In categorical probabilistic forecasting, we seek to predict a discrete probability distributionat some instantaneous time , based on observed time-stamped data (Gneiting and Katzfuss, 2014). Consider the example of forecasting the most likely locations of the next earthquake over a finite set of locations at , given the history of earthquake times and locations. We can view locations as vertices on a graph with edges that represent adjacency. Specifically, the probability of an earthquake at node in the near future is mostly influenced by the probability of earthquakes at nodes within its neighborhood. This type of graphical structure also appears in other problems, including traffic forecasting (Yu et al., 2018), information diffusion in social networks (Bakshy et al., 2012), epidemic diffusion (Wang et al., 2021; Huang et al., 2010), urban conflict patterns (Linderman and Adams, 2014), and is an example of a marked temporal point process (Daley and Vere-Jones, 2003).
In this paper, we consider categorical probabilistic forecasts where there is a graphical structure to inform us of the local dynamics governing
over time. We formalize the intuition that each component of the probability vectorobeys local dynamics using the differential equation
which we use to inform our model’s inductive bias. Here, governs the local dynamics, denotes the set of neighboring nodes of , and denotes the probability at node . To capture the equivariant local dynamics of our forecast , we propose Gopher, a model that learns a neural ODE (Chen et al., 2018) with graph neural network (GNN) (Wu et al., 2021) dynamics.
Our method Gopher introduces two inductive biases to aid with probabilistic forecasting over graph-structured categories by 1) utilizing graph structure explicitly and 2) introducing temporal evolution through a neural ODE. To disentangle the benefits of these two biases, we introduce two baseline models, ablating each bias. We find that utilizing the known graph structure results is key, and results in 10x improvements in accuracy and sample efficiency. On the other hand, explicitly modelling the temporal dynamics surprisingly results in little benefits.
2 Gopher: Forecasting with temporal dynamics and graph structure
Let be a graph, and let denote the timestamp of an event at node . Given and an irregularly sampled dataset , we want to learn the probability vector of each at any time . We wish to model the dynamics of such that the change in the probability at node depends only on the neighborhood around , as described in Equation 1. However, directly parameterizing from Equation 1 with a neural ODE can violate conservation of probability: .
Instead of explicitly enforcing the sum constraint into our neural ODE, we model the dynamics in a continuous-time embedding space from which we derive the dynamics . Specifically, let , where denotes the embedding space dimension. We use to denote row of at initial time , corresponding to the embedding of node . We then model the dynamics of the continuous-time embeddings via
where is the learned graph neural network (GNN) dynamics. To map to a probability space while preserving equivariance, we learn a shared projection such that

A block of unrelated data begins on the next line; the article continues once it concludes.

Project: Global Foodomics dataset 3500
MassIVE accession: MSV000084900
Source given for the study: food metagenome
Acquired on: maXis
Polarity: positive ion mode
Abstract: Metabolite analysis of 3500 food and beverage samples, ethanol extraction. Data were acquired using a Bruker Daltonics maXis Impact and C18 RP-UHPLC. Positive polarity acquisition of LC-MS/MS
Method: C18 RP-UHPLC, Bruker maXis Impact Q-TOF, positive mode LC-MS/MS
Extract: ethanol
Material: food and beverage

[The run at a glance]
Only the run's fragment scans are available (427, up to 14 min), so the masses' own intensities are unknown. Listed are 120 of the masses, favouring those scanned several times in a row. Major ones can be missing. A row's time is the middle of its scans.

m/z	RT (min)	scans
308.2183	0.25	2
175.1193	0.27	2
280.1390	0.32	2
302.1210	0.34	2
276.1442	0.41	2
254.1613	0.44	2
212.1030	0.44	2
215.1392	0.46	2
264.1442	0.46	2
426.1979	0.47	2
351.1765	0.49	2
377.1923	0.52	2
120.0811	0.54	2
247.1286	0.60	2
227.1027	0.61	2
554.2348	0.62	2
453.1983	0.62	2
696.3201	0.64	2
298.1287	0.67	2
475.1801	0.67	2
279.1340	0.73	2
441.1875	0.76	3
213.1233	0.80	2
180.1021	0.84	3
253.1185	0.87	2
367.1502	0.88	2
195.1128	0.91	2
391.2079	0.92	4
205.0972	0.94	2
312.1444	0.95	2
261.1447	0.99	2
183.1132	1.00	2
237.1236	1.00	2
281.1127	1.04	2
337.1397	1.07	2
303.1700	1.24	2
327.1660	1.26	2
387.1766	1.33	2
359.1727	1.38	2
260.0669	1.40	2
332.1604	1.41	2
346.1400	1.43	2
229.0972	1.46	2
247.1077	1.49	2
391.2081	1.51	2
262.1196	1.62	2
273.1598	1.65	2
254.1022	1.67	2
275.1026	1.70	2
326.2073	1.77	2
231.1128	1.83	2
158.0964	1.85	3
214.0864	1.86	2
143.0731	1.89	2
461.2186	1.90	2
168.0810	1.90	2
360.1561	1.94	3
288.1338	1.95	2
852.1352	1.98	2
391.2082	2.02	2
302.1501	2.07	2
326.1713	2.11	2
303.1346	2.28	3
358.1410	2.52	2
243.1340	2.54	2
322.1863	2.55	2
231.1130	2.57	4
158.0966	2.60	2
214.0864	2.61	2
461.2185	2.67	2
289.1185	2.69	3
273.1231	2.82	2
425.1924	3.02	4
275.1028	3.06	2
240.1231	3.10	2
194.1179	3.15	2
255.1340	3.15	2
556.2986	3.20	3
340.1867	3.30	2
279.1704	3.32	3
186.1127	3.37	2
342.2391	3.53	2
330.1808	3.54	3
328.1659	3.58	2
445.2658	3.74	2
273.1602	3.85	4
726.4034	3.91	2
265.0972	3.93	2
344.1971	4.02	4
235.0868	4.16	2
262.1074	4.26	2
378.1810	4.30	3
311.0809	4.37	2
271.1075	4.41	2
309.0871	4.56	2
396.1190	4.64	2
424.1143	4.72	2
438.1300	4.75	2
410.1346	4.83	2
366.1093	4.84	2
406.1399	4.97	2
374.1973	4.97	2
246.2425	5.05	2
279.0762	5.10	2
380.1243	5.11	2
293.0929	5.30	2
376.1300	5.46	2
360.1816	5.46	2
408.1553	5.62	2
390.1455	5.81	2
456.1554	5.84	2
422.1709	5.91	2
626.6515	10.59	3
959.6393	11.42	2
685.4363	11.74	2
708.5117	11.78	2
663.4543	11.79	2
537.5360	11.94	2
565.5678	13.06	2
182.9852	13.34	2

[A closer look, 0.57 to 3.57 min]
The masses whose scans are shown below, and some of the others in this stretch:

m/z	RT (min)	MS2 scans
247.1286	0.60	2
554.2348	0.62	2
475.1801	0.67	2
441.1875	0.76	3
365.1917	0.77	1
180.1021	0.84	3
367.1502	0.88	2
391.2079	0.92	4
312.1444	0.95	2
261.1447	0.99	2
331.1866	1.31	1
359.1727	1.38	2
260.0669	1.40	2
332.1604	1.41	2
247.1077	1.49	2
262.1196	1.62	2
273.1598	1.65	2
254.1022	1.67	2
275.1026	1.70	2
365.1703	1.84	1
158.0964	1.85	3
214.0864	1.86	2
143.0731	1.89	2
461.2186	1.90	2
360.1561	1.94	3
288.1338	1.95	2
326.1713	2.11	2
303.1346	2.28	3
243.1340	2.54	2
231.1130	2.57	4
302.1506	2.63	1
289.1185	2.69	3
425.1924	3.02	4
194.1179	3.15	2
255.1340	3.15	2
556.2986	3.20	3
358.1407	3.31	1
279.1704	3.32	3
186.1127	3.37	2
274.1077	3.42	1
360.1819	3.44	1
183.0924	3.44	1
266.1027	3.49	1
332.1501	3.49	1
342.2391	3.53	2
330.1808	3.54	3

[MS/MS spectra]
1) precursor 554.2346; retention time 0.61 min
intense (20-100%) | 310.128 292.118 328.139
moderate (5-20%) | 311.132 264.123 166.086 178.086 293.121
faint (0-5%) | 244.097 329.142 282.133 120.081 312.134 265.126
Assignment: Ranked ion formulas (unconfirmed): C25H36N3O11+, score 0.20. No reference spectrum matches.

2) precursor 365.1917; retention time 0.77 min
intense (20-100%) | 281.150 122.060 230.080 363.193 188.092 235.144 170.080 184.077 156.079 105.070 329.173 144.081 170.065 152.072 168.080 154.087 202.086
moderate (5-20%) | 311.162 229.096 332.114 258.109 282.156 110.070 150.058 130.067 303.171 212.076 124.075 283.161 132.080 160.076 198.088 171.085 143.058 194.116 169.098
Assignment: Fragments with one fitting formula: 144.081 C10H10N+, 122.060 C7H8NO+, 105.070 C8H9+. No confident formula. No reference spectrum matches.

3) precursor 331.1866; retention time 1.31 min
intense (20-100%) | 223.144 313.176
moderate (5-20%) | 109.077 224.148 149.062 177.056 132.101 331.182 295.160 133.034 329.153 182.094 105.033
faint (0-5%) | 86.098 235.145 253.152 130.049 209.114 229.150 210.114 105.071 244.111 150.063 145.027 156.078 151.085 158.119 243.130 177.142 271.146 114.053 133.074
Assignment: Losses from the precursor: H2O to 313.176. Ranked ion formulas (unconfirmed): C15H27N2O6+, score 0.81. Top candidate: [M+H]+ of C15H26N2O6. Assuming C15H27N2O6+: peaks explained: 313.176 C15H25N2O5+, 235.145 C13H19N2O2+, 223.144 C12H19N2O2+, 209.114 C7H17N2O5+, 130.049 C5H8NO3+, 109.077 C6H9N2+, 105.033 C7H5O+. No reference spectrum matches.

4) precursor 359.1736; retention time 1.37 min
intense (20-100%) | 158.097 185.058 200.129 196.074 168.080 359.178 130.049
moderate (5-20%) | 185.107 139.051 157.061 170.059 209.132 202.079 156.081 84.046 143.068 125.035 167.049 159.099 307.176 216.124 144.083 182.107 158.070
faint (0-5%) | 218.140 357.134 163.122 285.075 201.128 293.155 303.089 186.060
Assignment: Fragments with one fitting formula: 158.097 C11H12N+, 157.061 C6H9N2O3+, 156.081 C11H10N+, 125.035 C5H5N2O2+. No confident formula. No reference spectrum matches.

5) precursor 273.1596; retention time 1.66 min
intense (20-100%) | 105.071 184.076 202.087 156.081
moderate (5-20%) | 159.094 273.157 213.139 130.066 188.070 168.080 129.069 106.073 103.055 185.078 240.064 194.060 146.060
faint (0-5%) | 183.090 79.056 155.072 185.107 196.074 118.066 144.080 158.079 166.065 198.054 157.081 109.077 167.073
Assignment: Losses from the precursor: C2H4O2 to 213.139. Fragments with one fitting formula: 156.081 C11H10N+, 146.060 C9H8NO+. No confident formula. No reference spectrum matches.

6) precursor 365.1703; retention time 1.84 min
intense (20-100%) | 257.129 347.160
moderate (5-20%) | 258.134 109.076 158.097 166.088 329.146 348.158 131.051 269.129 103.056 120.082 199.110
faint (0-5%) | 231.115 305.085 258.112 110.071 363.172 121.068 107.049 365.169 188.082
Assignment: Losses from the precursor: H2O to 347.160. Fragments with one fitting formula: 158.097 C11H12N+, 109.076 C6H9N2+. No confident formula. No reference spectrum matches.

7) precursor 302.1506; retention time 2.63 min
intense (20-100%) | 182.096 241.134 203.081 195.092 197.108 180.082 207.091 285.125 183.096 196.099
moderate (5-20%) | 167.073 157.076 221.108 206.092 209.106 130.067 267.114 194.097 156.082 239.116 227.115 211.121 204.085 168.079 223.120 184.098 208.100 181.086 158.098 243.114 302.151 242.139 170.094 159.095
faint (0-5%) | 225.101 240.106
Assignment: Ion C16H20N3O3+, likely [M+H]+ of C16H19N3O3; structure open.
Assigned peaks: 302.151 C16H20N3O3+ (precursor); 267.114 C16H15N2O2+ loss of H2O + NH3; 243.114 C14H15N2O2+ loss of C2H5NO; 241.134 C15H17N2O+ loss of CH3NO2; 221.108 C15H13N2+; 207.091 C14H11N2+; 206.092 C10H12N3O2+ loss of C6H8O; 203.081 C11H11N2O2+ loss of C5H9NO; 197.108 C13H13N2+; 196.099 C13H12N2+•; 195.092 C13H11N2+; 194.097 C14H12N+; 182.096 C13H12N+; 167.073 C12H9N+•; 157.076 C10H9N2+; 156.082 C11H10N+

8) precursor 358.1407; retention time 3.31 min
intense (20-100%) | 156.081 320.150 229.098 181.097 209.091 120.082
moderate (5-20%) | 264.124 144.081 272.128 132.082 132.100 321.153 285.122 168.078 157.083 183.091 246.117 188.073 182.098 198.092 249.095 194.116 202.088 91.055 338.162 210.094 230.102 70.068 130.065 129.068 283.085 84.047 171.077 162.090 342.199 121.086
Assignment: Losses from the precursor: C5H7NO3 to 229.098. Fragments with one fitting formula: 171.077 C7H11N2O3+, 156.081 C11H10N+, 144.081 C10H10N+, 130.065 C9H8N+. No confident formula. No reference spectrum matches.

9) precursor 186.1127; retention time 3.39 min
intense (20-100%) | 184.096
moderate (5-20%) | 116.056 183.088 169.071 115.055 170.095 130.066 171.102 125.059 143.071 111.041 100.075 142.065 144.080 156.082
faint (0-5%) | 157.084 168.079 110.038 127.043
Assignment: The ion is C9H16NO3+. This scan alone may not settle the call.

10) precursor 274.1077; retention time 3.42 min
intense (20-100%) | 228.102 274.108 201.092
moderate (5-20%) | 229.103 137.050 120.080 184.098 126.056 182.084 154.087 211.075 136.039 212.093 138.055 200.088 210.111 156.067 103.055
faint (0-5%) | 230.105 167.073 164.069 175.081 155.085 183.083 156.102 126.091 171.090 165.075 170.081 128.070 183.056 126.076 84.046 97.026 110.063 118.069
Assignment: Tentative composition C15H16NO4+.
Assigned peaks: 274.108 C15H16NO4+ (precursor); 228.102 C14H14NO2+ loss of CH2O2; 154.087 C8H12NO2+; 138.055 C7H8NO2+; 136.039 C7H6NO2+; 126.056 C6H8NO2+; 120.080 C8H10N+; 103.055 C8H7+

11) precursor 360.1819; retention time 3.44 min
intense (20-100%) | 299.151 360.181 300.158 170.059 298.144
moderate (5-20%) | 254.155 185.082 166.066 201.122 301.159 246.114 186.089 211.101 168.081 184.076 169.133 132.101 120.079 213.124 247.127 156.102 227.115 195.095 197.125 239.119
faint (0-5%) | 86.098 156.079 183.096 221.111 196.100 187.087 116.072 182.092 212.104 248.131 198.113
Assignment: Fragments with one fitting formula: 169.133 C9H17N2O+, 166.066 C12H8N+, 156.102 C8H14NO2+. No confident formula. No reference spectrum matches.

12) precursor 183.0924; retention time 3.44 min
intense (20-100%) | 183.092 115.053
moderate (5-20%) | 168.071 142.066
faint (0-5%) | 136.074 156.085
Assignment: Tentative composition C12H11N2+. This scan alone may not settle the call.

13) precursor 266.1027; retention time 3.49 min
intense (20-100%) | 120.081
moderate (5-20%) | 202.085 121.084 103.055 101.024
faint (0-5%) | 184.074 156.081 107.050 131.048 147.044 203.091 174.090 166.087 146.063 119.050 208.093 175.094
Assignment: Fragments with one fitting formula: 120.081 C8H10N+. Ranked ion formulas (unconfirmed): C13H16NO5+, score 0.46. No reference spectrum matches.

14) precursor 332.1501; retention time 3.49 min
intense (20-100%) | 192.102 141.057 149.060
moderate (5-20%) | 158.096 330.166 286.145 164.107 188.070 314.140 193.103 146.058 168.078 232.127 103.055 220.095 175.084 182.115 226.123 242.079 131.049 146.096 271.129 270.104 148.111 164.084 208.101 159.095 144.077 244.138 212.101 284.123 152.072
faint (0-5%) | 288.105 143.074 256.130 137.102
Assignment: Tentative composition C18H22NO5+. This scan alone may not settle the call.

Provided that and
are differentiable, which can be done using smooth activation functions, our model then implicitly models the local temporal dynamic of our problem inEquation 1. Finally, we train our model Gopher by maximizing the log likelihood with respect to the parameters of , , and the initial condition .
Incorporating node attributes.
In some cases may have node attributes for each node that affect the interaction dynamics, such as the geographical coordinates of each node in a spatial graph or the demographics of a user in a social network. Node attributes can be easily incorporated by letting the initial node embeddings be a learned function of the attributes, , and optimizing with respect to the parameters of .
Our paper lies at the intersection of probabilistic forecasting, neural ODEs, and graph neural networks (GNNS), and can be seen as the discrete analogue of continuous normalizing flows (Chen et al., 2018; Grathwohl et al., 2018; Chen et al., 2020) on manifolds (Lou et al., 2020; Mathieu and Nickel, 2020). Probabilistic forecasting seeks to predict a full distribution at each time step (Hyndman and Athanasopoulos, 2018; Gneiting and Katzfuss, 2014), with contemporary methods often relying on deep probabilistic models (Salinas et al., 2020; Wang et al., 2019; Rasul et al., 2020; Rangapuram et al., 2018). A direct application of categorical probabilistic forecasts is marked temporal point processes, which learn the rate of an event type at time , summarized by the conditional intensity function (Daley and Vere-Jones, 2003). The inductive bias of a learnable ODE with GNN dynamics has also been explored in the context of other problems, including graph generation (Deng et al., 2019), node classification (Poli et al., 2021; Chamberlain et al., 2021), multi-particle trajectory prediction (Poli et al., 2021)
, learning partial differential equations(Iakovlev et al., 2020)
, and knowledge graph forecasting(Han et al., 2021).
3 Results: I Can’t Believe Temporal Dynamics Don’t Matter!
We apply our method to model the mark component of a marked temporal point process (TPP) occurring on the nodes of a graph such that is the probability of an event occurring on vertex at time . We create a synthetic dataset where events occur over time on a directed graph , with node probabilities that obey graph advection as an example of local dynamics (Chapman and Mesbahi, 2011). Graph advection conserves the total probability by ensuring . We represent the graph by the weighted adjacency matrix , where for . We sample sequences of events over time from a homogeneous Poisson process with constant temporal intensity and temporal node probability governed by the graph advection equation (Chapman and Mesbahi, 2011)
Here, denotes the out-degree graph Laplacian, and denotes the diagonal out-degree matrix with .